Yemen: Fighting in south kills 50 militants
SANAA, Yemen (AP) — Yemeni artillery and military aircraft backing pro-government tribesmen pounded al-Qaida fighters trying to battle their way into a strategic town in the country's south on Wednesday, while a suspected U.S. airstrike killed at least 12 militants, officials said.
The fighting near the town of Lawder started over the weekend when al-Qaida attacked an army post, sparking resistance from Yemeni troops and from armed residents.
The military claims that at least 165 militants have been killed in the past three days, including 38 on Wednesday, as al-Qaida continues a costly but determined assault aimed at expanding a swath of the south under their control. The officials said six civilians fighting alongside the army were also killed.
Another 12 militants were killed when a vehicle stolen by al-Qaida from an army post in recent days was hit by an airstrike. Residents said the vehicle took a direct hit, leaving it totally destroyed with bodies strewn nearby. They and the officials spoke on condition of anonymity because of the sensitivity of the subject.
U.S. officials could not immediately be reached for comment. U.S. drones have targeted al-Qaida leaders in Yemen in the past.
The fighting is the latest in a series of bloody confrontations between government forces and al-Qaida-linked militants in southern Yemen, where the militants control a patchwork of towns taken mostly last year in the chaos that surrounded the popular uprising against longtime leader Ali Abdullah Saleh.
The Defense Ministry said in a statement that those killed Wednesday included two senior members of the militant network in the area. It identified them as Imad al-Manshaby and Ahmed Mohammed Taher. Other security officials said the dead also included Saudis, Somalis and a Pakistani. They did not specify how many were foreigners.
Often the fighting in the south has gone against the government, with demoralized and unprepared Yemeni army garrisons taking heavy losses from determined militant assaults.
In some cities like Lawder, the army has received critical help from residents who have become fed up with the government's inability to protect them and, in a country where most adult males possess weapons, have taken up arms to protect themselves.
There are an estimated 300 mostly young men armed with assault rifles and rocket-propelled grenades who have joined the government side in the fight. But they are running low on ammunition and food supplies, according to one of their leaders, Jihad Hafeez. Many of the town's residents have left the city to escape the fighting, he said.
Military officials say that al-Qaida appears determined to take the town despite the losses it has suffered. Lawder lies on a key highway that links Abyan province's capital Zinjibar, an al-Qaida stronghold, with other provinces further east like Hadramawt, Bayda and Shabwa where the group is also active.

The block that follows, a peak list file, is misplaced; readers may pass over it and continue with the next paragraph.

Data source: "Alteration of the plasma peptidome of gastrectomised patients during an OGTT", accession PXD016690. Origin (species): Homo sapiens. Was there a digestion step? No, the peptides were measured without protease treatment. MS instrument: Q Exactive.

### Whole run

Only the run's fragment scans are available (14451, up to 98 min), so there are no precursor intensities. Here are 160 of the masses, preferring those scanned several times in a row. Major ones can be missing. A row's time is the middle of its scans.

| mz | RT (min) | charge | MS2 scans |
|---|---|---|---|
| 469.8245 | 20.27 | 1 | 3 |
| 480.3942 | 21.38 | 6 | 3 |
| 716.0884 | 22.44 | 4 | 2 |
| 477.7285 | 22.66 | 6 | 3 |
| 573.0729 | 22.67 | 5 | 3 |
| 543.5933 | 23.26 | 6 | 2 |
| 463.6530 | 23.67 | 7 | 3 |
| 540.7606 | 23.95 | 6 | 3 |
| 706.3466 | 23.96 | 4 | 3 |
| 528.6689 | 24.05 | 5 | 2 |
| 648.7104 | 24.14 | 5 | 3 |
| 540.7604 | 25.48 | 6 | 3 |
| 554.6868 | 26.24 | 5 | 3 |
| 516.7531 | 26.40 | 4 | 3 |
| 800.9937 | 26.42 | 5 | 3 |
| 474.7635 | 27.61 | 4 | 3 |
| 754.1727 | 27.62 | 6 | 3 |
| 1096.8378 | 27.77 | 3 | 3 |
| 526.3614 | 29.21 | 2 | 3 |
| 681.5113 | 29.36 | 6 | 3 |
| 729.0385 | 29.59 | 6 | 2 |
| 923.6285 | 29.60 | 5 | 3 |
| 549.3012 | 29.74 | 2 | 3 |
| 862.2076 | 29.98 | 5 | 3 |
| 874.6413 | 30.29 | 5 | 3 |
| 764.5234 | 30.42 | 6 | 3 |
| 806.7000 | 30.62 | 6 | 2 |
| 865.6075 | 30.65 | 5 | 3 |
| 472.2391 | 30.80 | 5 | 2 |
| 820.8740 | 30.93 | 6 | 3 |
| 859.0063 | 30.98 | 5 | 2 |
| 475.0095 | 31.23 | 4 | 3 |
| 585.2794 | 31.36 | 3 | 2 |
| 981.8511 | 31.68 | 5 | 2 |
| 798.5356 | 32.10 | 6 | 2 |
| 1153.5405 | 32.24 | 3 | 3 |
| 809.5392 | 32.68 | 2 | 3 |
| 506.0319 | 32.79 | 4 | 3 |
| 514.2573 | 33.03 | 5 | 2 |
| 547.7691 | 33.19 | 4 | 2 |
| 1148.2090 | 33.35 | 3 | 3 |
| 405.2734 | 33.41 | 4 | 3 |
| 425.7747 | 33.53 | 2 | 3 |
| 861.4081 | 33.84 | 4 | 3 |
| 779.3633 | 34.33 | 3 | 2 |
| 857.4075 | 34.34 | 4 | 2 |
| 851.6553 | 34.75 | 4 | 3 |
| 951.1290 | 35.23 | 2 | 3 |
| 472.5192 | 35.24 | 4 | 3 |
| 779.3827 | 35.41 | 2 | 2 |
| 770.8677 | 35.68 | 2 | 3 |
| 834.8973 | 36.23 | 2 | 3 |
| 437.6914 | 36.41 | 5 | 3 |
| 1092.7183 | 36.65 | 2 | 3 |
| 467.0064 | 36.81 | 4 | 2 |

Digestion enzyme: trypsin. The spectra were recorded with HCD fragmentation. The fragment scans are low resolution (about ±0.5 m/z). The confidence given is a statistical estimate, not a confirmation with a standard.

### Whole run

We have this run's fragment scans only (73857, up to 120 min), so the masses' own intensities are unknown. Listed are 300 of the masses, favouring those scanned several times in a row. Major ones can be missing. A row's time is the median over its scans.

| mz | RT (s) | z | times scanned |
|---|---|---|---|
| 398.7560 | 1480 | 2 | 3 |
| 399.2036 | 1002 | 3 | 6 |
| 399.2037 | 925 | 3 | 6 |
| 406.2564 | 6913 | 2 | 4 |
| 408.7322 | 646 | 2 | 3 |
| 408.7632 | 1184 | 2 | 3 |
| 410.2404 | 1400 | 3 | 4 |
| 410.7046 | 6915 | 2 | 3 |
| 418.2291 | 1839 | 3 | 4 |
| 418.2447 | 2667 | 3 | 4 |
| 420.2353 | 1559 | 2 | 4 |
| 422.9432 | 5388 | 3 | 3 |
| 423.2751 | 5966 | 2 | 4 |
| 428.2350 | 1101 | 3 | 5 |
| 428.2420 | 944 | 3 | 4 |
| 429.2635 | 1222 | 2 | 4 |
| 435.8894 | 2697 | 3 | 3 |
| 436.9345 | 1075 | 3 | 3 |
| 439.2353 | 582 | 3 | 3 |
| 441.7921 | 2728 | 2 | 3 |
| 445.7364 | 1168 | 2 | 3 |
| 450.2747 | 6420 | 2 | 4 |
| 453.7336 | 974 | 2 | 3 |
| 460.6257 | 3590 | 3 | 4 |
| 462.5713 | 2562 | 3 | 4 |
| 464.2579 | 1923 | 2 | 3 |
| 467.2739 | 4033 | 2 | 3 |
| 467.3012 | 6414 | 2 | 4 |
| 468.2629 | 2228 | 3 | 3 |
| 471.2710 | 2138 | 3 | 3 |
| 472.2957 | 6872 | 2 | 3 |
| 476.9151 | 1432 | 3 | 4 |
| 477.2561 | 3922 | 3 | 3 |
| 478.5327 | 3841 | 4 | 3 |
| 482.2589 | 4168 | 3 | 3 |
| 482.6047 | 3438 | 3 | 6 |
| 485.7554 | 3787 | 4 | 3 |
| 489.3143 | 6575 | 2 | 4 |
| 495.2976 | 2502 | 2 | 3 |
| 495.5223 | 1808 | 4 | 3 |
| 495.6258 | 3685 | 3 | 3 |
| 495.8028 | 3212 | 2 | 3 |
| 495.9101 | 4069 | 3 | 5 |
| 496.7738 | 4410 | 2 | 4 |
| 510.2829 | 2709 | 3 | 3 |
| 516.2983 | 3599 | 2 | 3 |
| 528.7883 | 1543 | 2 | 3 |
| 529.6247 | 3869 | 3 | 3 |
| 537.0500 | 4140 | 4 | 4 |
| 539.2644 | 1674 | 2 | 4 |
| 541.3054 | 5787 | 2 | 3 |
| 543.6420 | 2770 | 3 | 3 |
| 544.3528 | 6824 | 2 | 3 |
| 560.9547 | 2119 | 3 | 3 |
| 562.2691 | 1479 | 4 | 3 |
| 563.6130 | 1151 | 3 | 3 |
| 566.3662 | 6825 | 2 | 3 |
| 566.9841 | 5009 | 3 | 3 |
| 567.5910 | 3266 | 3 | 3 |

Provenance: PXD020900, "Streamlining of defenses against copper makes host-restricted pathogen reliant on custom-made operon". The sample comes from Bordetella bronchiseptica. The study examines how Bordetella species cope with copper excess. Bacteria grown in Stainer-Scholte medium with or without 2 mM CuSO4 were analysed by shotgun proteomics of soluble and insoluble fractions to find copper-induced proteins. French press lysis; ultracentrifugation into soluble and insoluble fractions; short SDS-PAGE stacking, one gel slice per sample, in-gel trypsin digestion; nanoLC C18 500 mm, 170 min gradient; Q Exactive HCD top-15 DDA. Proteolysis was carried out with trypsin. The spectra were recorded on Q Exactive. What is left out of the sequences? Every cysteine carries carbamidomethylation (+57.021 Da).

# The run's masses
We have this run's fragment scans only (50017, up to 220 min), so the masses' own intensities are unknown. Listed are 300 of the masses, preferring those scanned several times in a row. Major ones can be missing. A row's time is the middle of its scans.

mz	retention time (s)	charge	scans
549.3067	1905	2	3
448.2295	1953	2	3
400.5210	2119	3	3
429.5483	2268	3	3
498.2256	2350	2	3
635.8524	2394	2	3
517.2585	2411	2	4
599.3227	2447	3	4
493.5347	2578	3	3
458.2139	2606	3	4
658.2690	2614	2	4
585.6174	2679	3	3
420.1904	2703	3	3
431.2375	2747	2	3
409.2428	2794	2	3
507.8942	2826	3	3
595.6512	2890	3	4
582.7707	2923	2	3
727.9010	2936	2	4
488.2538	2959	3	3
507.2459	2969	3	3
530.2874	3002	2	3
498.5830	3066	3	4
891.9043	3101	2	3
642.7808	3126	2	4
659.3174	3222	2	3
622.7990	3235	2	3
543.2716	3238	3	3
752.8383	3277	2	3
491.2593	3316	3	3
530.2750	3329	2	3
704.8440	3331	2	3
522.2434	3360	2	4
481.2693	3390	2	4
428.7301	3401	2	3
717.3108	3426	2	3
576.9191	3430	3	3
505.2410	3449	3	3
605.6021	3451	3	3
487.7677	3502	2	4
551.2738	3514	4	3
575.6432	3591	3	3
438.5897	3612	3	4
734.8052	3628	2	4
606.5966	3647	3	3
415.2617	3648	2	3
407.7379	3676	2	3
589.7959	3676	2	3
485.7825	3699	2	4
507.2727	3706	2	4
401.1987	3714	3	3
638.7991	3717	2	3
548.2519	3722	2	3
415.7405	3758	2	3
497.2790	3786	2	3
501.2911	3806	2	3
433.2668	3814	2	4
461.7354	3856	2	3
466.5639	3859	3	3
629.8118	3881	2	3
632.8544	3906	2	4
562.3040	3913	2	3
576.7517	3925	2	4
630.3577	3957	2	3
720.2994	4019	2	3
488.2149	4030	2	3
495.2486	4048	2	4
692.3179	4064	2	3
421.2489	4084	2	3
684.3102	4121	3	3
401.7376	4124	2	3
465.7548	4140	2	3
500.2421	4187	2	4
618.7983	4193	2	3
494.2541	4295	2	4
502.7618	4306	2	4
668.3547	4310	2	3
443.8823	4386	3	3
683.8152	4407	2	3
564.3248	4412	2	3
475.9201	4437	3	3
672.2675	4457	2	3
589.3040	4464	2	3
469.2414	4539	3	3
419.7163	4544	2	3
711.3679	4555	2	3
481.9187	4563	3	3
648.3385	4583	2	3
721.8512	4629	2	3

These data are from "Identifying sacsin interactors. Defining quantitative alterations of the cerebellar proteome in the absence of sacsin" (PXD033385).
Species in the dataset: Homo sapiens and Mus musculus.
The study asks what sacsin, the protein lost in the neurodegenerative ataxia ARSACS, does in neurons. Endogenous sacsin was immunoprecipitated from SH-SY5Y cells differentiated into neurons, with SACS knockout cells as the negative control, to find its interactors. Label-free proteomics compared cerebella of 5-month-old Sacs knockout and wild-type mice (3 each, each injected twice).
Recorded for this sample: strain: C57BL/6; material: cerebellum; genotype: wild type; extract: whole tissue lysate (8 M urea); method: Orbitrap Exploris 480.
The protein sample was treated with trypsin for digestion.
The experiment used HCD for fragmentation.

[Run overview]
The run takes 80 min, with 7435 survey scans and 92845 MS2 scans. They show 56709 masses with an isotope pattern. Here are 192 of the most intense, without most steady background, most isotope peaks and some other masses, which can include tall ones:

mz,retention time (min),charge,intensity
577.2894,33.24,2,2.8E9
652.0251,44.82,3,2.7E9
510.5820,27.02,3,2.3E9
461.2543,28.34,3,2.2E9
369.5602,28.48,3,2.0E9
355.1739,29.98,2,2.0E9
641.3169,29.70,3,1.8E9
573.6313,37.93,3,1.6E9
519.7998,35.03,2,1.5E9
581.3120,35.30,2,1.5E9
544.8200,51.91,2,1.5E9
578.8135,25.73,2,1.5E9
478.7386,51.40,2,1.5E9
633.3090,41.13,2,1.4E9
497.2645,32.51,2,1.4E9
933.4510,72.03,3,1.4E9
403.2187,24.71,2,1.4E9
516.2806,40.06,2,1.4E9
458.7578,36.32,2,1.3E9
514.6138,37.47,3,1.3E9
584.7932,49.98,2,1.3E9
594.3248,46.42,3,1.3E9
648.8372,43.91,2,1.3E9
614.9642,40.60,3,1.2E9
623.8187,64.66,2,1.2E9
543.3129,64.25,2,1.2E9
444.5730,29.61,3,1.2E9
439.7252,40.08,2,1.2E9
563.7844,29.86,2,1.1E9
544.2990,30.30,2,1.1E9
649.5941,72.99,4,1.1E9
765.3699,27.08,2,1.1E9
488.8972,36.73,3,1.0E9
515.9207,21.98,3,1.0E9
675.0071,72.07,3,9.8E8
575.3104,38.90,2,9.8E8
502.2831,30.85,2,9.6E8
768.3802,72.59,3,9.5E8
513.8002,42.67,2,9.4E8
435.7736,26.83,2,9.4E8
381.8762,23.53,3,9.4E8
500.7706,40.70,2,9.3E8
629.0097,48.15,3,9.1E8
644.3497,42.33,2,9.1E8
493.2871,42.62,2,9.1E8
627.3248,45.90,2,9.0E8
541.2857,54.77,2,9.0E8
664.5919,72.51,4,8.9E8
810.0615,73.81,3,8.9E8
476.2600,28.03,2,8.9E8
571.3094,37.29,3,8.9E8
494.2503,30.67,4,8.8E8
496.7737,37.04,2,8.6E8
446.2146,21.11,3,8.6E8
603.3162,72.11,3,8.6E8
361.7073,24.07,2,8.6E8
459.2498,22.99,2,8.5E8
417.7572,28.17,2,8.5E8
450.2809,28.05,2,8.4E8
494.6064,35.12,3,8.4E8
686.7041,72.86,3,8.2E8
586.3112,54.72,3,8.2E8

Al-Qaida was once present in Lawder, but in July residents drove them out. The militants have since been trying to regain their foothold in the town, which has a population of about 30,000.
Al-Qaida have become the de facto government in the towns they control, and in some places appear to be implementing a harsh version of Islamic law. In the town of Rada in Bayda province, militants beheaded a woman on allegations that she practiced witchcraft, two security officials said on Wednesday. The head of the 35-year old woman was later found hanging on a door in the city as a warning but her body remains missing, the officials said.
Al-Qaida's branch in Yemen, known as al-Qaida in the Arabian Peninsula, is one of the movement's most dangerous offshoots.
Saleh, who left office in February as part of a U.S.-backed deal, was Washington's longtime partner in the fight against the terror network's branch in this impoverished Arab nation. But Saleh was frequently found to be unreliable, turning a blind eye to the growing strength of militant groups as part of an elaborate balancing act to maintain his grip on the fractured nation located in the southern part of the Arabian Peninsula.
Yemen's popular uprising, which was inspired by Arab revolts elsewhere, succeeded in pushing Saleh from power. His successor and former deputy, Abed Rabbo Mansour Hadi, was later rubber-stamped as president in a single-candidate nationwide vote that was part of the power transfer deal.
Washington hopes that Hadi can bolster the government's authority and make good on his pledges to fight al-Qaida. But in addition to his war with the militants, he also faces a challenge from Saleh loyalists and a crippled economy.